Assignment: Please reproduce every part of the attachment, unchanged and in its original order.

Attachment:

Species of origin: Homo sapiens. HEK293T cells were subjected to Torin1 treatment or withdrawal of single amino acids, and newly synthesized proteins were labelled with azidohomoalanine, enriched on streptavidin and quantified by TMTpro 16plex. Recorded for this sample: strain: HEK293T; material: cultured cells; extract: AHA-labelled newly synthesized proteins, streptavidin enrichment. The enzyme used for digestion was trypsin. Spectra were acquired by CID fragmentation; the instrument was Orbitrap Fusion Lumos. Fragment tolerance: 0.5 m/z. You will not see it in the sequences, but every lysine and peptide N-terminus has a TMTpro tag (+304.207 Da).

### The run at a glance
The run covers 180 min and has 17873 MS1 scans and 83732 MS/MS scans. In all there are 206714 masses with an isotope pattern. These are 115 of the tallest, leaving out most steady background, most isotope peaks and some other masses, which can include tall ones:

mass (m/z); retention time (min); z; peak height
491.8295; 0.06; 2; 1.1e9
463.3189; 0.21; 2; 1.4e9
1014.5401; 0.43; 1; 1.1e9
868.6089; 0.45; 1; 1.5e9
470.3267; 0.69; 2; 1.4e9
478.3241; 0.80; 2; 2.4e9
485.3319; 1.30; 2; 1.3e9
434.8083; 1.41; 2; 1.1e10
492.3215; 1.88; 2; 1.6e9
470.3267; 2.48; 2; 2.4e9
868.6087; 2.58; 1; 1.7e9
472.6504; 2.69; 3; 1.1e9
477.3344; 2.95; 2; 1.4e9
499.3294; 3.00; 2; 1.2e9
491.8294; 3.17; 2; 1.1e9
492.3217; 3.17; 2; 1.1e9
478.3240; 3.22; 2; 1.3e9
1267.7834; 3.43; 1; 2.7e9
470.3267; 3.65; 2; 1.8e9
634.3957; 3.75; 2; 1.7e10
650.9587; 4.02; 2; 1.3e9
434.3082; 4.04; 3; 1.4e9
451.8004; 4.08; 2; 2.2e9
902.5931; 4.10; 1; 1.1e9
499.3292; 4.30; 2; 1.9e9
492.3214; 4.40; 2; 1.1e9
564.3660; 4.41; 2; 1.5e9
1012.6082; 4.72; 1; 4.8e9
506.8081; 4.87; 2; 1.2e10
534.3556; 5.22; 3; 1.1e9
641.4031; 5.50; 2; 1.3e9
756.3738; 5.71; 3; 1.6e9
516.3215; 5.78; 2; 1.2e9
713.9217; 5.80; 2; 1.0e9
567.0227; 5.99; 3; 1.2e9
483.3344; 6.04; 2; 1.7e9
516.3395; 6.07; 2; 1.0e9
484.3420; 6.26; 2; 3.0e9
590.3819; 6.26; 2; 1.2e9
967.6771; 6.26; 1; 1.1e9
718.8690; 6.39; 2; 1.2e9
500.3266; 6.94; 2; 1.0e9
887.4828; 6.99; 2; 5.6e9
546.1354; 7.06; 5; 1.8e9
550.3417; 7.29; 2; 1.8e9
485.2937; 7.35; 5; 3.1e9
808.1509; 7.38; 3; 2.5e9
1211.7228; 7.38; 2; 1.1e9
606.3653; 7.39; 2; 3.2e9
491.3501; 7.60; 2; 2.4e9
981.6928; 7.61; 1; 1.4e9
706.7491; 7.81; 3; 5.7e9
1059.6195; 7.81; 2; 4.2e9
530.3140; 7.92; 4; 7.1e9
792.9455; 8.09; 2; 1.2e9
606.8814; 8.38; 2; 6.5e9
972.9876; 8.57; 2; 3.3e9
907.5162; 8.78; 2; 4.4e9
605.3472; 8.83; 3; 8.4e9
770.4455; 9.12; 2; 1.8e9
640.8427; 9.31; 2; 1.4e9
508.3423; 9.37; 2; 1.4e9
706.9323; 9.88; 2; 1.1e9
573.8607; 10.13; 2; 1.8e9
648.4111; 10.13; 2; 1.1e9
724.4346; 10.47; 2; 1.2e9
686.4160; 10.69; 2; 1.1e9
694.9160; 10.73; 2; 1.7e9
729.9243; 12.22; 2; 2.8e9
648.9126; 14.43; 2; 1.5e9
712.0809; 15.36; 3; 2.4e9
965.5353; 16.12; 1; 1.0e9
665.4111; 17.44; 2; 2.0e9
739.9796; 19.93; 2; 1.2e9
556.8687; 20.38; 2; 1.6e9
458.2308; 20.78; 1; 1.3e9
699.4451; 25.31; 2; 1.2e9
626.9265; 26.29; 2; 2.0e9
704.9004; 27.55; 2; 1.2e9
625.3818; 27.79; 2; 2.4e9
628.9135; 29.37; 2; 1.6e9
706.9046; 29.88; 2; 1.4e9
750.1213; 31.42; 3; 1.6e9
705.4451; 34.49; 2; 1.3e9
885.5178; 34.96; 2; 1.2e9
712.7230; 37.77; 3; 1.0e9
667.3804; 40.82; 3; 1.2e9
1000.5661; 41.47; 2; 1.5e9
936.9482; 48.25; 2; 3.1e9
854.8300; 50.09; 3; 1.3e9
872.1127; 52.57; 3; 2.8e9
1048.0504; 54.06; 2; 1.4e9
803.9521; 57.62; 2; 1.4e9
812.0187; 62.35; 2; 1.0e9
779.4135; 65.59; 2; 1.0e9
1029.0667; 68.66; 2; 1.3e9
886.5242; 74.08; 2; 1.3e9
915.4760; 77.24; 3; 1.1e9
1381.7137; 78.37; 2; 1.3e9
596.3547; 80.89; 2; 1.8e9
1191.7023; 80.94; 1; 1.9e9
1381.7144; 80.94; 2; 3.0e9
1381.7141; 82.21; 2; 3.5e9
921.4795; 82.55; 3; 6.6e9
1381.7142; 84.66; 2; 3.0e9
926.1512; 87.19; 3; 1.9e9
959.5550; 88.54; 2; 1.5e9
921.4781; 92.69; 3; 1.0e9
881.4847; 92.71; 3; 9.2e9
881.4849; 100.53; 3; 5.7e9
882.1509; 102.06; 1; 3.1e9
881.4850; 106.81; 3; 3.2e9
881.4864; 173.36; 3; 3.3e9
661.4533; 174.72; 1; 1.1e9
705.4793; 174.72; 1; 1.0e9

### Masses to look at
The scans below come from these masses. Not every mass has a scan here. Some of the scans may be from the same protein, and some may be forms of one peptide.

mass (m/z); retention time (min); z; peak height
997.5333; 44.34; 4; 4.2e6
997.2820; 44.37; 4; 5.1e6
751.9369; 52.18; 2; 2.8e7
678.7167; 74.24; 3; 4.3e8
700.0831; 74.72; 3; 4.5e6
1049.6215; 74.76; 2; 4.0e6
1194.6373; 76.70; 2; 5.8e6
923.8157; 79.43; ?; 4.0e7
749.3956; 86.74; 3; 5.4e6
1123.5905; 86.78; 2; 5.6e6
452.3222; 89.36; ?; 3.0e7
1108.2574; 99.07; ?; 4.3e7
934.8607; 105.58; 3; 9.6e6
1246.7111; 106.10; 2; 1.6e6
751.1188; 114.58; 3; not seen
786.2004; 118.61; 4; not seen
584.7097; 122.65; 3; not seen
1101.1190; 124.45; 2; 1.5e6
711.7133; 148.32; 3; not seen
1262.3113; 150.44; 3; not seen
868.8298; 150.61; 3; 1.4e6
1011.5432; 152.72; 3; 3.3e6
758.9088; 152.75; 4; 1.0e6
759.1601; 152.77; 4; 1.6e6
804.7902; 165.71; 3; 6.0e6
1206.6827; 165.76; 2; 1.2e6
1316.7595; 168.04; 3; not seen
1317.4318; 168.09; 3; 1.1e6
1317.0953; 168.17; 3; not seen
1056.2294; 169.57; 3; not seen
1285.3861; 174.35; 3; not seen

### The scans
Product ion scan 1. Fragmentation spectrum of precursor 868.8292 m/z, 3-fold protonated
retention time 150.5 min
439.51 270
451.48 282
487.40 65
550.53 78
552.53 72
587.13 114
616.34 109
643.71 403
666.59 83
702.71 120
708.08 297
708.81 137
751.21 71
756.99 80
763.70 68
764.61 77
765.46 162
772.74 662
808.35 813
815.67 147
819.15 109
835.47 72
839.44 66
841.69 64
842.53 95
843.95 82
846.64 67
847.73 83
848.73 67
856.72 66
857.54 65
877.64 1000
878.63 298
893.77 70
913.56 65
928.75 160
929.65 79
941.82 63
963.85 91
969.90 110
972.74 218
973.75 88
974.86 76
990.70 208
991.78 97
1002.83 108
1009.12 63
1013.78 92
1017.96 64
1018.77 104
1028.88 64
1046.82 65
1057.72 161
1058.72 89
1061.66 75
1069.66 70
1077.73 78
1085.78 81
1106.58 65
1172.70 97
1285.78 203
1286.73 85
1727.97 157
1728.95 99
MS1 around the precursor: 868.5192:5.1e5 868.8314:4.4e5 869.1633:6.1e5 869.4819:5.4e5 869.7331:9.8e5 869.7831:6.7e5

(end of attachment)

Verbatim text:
Species of origin: Homo sapiens. HEK293T cells were subjected to Torin1 treatment or withdrawal of single amino acids, and newly synthesized proteins were labelled with azidohomoalanine, enriched on streptavidin and quantified by TMTpro 16plex. Recorded for this sample: strain: HEK293T; material: cultured cells; extract: AHA-labelled newly synthesized proteins, streptavidin enrichment. The enzyme used for digestion was trypsin. Spectra were acquired by CID fragmentation; the instrument was Orbitrap Fusion Lumos. Fragment tolerance: 0.5 m/z. You will not see it in the sequences, but every lysine and peptide N-terminus has a TMTpro tag (+304.207 Da).

### The run at a glance
The run covers 180 min and has 17873 MS1 scans and 83732 MS/MS scans. In all there are 206714 masses with an isotope pattern. These are 115 of the tallest, leaving out most steady background, most isotope peaks and some other masses, which can include tall ones:

mass (m/z); retention time (min); z; peak height
491.8295; 0.06; 2; 1.1e9
463.3189; 0.21; 2; 1.4e9
1014.5401; 0.43; 1; 1.1e9
868.6089; 0.45; 1; 1.5e9
470.3267; 0.69; 2; 1.4e9
478.3241; 0.80; 2; 2.4e9
485.3319; 1.30; 2; 1.3e9
434.8083; 1.41; 2; 1.1e10
492.3215; 1.88; 2; 1.6e9
470.3267; 2.48; 2; 2.4e9
868.6087; 2.58; 1; 1.7e9
472.6504; 2.69; 3; 1.1e9
477.3344; 2.95; 2; 1.4e9
499.3294; 3.00; 2; 1.2e9
491.8294; 3.17; 2; 1.1e9
492.3217; 3.17; 2; 1.1e9
478.3240; 3.22; 2; 1.3e9
1267.7834; 3.43; 1; 2.7e9
470.3267; 3.65; 2; 1.8e9
634.3957; 3.75; 2; 1.7e10
650.9587; 4.02; 2; 1.3e9
434.3082; 4.04; 3; 1.4e9
451.8004; 4.08; 2; 2.2e9
902.5931; 4.10; 1; 1.1e9
499.3292; 4.30; 2; 1.9e9
492.3214; 4.40; 2; 1.1e9
564.3660; 4.41; 2; 1.5e9
1012.6082; 4.72; 1; 4.8e9
506.8081; 4.87; 2; 1.2e10
534.3556; 5.22; 3; 1.1e9
641.4031; 5.50; 2; 1.3e9
756.3738; 5.71; 3; 1.6e9
516.3215; 5.78; 2; 1.2e9
713.9217; 5.80; 2; 1.0e9
567.0227; 5.99; 3; 1.2e9
483.3344; 6.04; 2; 1.7e9
516.3395; 6.07; 2; 1.0e9
484.3420; 6.26; 2; 3.0e9
590.3819; 6.26; 2; 1.2e9
967.6771; 6.26; 1; 1.1e9
718.8690; 6.39; 2; 1.2e9
500.3266; 6.94; 2; 1.0e9
887.4828; 6.99; 2; 5.6e9
546.1354; 7.06; 5; 1.8e9
550.3417; 7.29; 2; 1.8e9
485.2937; 7.35; 5; 3.1e9
808.1509; 7.38; 3; 2.5e9
1211.7228; 7.38; 2; 1.1e9
606.3653; 7.39; 2; 3.2e9
491.3501; 7.60; 2; 2.4e9
981.6928; 7.61; 1; 1.4e9
706.7491; 7.81; 3; 5.7e9
1059.6195; 7.81; 2; 4.2e9
530.3140; 7.92; 4; 7.1e9
792.9455; 8.09; 2; 1.2e9
606.8814; 8.38; 2; 6.5e9
972.9876; 8.57; 2; 3.3e9
907.5162; 8.78; 2; 4.4e9
605.3472; 8.83; 3; 8.4e9
770.4455; 9.12; 2; 1.8e9
640.8427; 9.31; 2; 1.4e9
508.3423; 9.37; 2; 1.4e9
706.9323; 9.88; 2; 1.1e9
573.8607; 10.13; 2; 1.8e9
648.4111; 10.13; 2; 1.1e9
724.4346; 10.47; 2; 1.2e9
686.4160; 10.69; 2; 1.1e9
694.9160; 10.73; 2; 1.7e9
729.9243; 12.22; 2; 2.8e9
648.9126; 14.43; 2; 1.5e9
712.0809; 15.36; 3; 2.4e9
965.5353; 16.12; 1; 1.0e9
665.4111; 17.44; 2; 2.0e9
739.9796; 19.93; 2; 1.2e9
556.8687; 20.38; 2; 1.6e9
458.2308; 20.78; 1; 1.3e9
699.4451; 25.31; 2; 1.2e9
626.9265; 26.29; 2; 2.0e9
704.9004; 27.55; 2; 1.2e9
625.3818; 27.79; 2; 2.4e9
628.9135; 29.37; 2; 1.6e9
706.9046; 29.88; 2; 1.4e9
750.1213; 31.42; 3; 1.6e9
705.4451; 34.49; 2; 1.3e9
885.5178; 34.96; 2; 1.2e9
712.7230; 37.77; 3; 1.0e9
667.3804; 40.82; 3; 1.2e9
1000.5661; 41.47; 2; 1.5e9
936.9482; 48.25; 2; 3.1e9
854.8300; 50.09; 3; 1.3e9
872.1127; 52.57; 3; 2.8e9
1048.0504; 54.06; 2; 1.4e9
803.9521; 57.62; 2; 1.4e9
812.0187; 62.35; 2; 1.0e9
779.4135; 65.59; 2; 1.0e9
1029.0667; 68.66; 2; 1.3e9
886.5242; 74.08; 2; 1.3e9
915.4760; 77.24; 3; 1.1e9
1381.7137; 78.37; 2; 1.3e9
596.3547; 80.89; 2; 1.8e9
1191.7023; 80.94; 1; 1.9e9
1381.7144; 80.94; 2; 3.0e9
1381.7141; 82.21; 2; 3.5e9
921.4795; 82.55; 3; 6.6e9
1381.7142; 84.66; 2; 3.0e9
926.1512; 87.19; 3; 1.9e9
959.5550; 88.54; 2; 1.5e9
921.4781; 92.69; 3; 1.0e9
881.4847; 92.71; 3; 9.2e9
881.4849; 100.53; 3; 5.7e9
882.1509; 102.06; 1; 3.1e9
881.4850; 106.81; 3; 3.2e9
881.4864; 173.36; 3; 3.3e9
661.4533; 174.72; 1; 1.1e9
705.4793; 174.72; 1; 1.0e9

### Masses to look at
The scans below come from these masses. Not every mass has a scan here. Some of the scans may be from the same protein, and some may be forms of one peptide.

mass (m/z); retention time (min); z; peak height
997.5333; 44.34; 4; 4.2e6
997.2820; 44.37; 4; 5.1e6
751.9369; 52.18; 2; 2.8e7
678.7167; 74.24; 3; 4.3e8
700.0831; 74.72; 3; 4.5e6
1049.6215; 74.76; 2; 4.0e6
1194.6373; 76.70; 2; 5.8e6
923.8157; 79.43; ?; 4.0e7
749.3956; 86.74; 3; 5.4e6
1123.5905; 86.78; 2; 5.6e6
452.3222; 89.36; ?; 3.0e7
1108.2574; 99.07; ?; 4.3e7
934.8607; 105.58; 3; 9.6e6
1246.7111; 106.10; 2; 1.6e6
751.1188; 114.58; 3; not seen
786.2004; 118.61; 4; not seen
584.7097; 122.65; 3; not seen
1101.1190; 124.45; 2; 1.5e6
711.7133; 148.32; 3; not seen
1262.3113; 150.44; 3; not seen
868.8298; 150.61; 3; 1.4e6
1011.5432; 152.72; 3; 3.3e6
758.9088; 152.75; 4; 1.0e6
759.1601; 152.77; 4; 1.6e6
804.7902; 165.71; 3; 6.0e6
1206.6827; 165.76; 2; 1.2e6
1316.7595; 168.04; 3; not seen
1317.4318; 168.09; 3; 1.1e6
1317.0953; 168.17; 3; not seen
1056.2294; 169.57; 3; not seen
1285.3861; 174.35; 3; not seen

### The scans
Product ion scan 1. Fragmentation spectrum of precursor 868.8292 m/z, 3-fold protonated
retention time 150.5 min
439.51 270
451.48 282
487.40 65
550.53 78
552.53 72
587.13 114
616.34 109
643.71 403
666.59 83
702.71 120
708.08 297
708.81 137
751.21 71
756.99 80
763.70 68
764.61 77
765.46 162
772.74 662
808.35 813
815.67 147
819.15 109
835.47 72
839.44 66
841.69 64
842.53 95
843.95 82
846.64 67
847.73 83
848.73 67
856.72 66
857.54 65
877.64 1000
878.63 298
893.77 70
913.56 65
928.75 160
929.65 79
941.82 63
963.85 91
969.90 110
972.74 218
973.75 88
974.86 76
990.70 208
991.78 97
1002.83 108
1009.12 63
1013.78 92
1017.96 64
1018.77 104
1028.88 64
1046.82 65
1057.72 161
1058.72 89
1061.66 75
1069.66 70
1077.73 78
1085.78 81
1106.58 65
1172.70 97
1285.78 203
1286.73 85
1727.97 157
1728.95 99
MS1 around the precursor: 868.5192:5.1e5 868.8314:4.4e5 869.1633:6.1e5 869.4819:5.4e5 869.7331:9.8e5 869.7831:6.7e5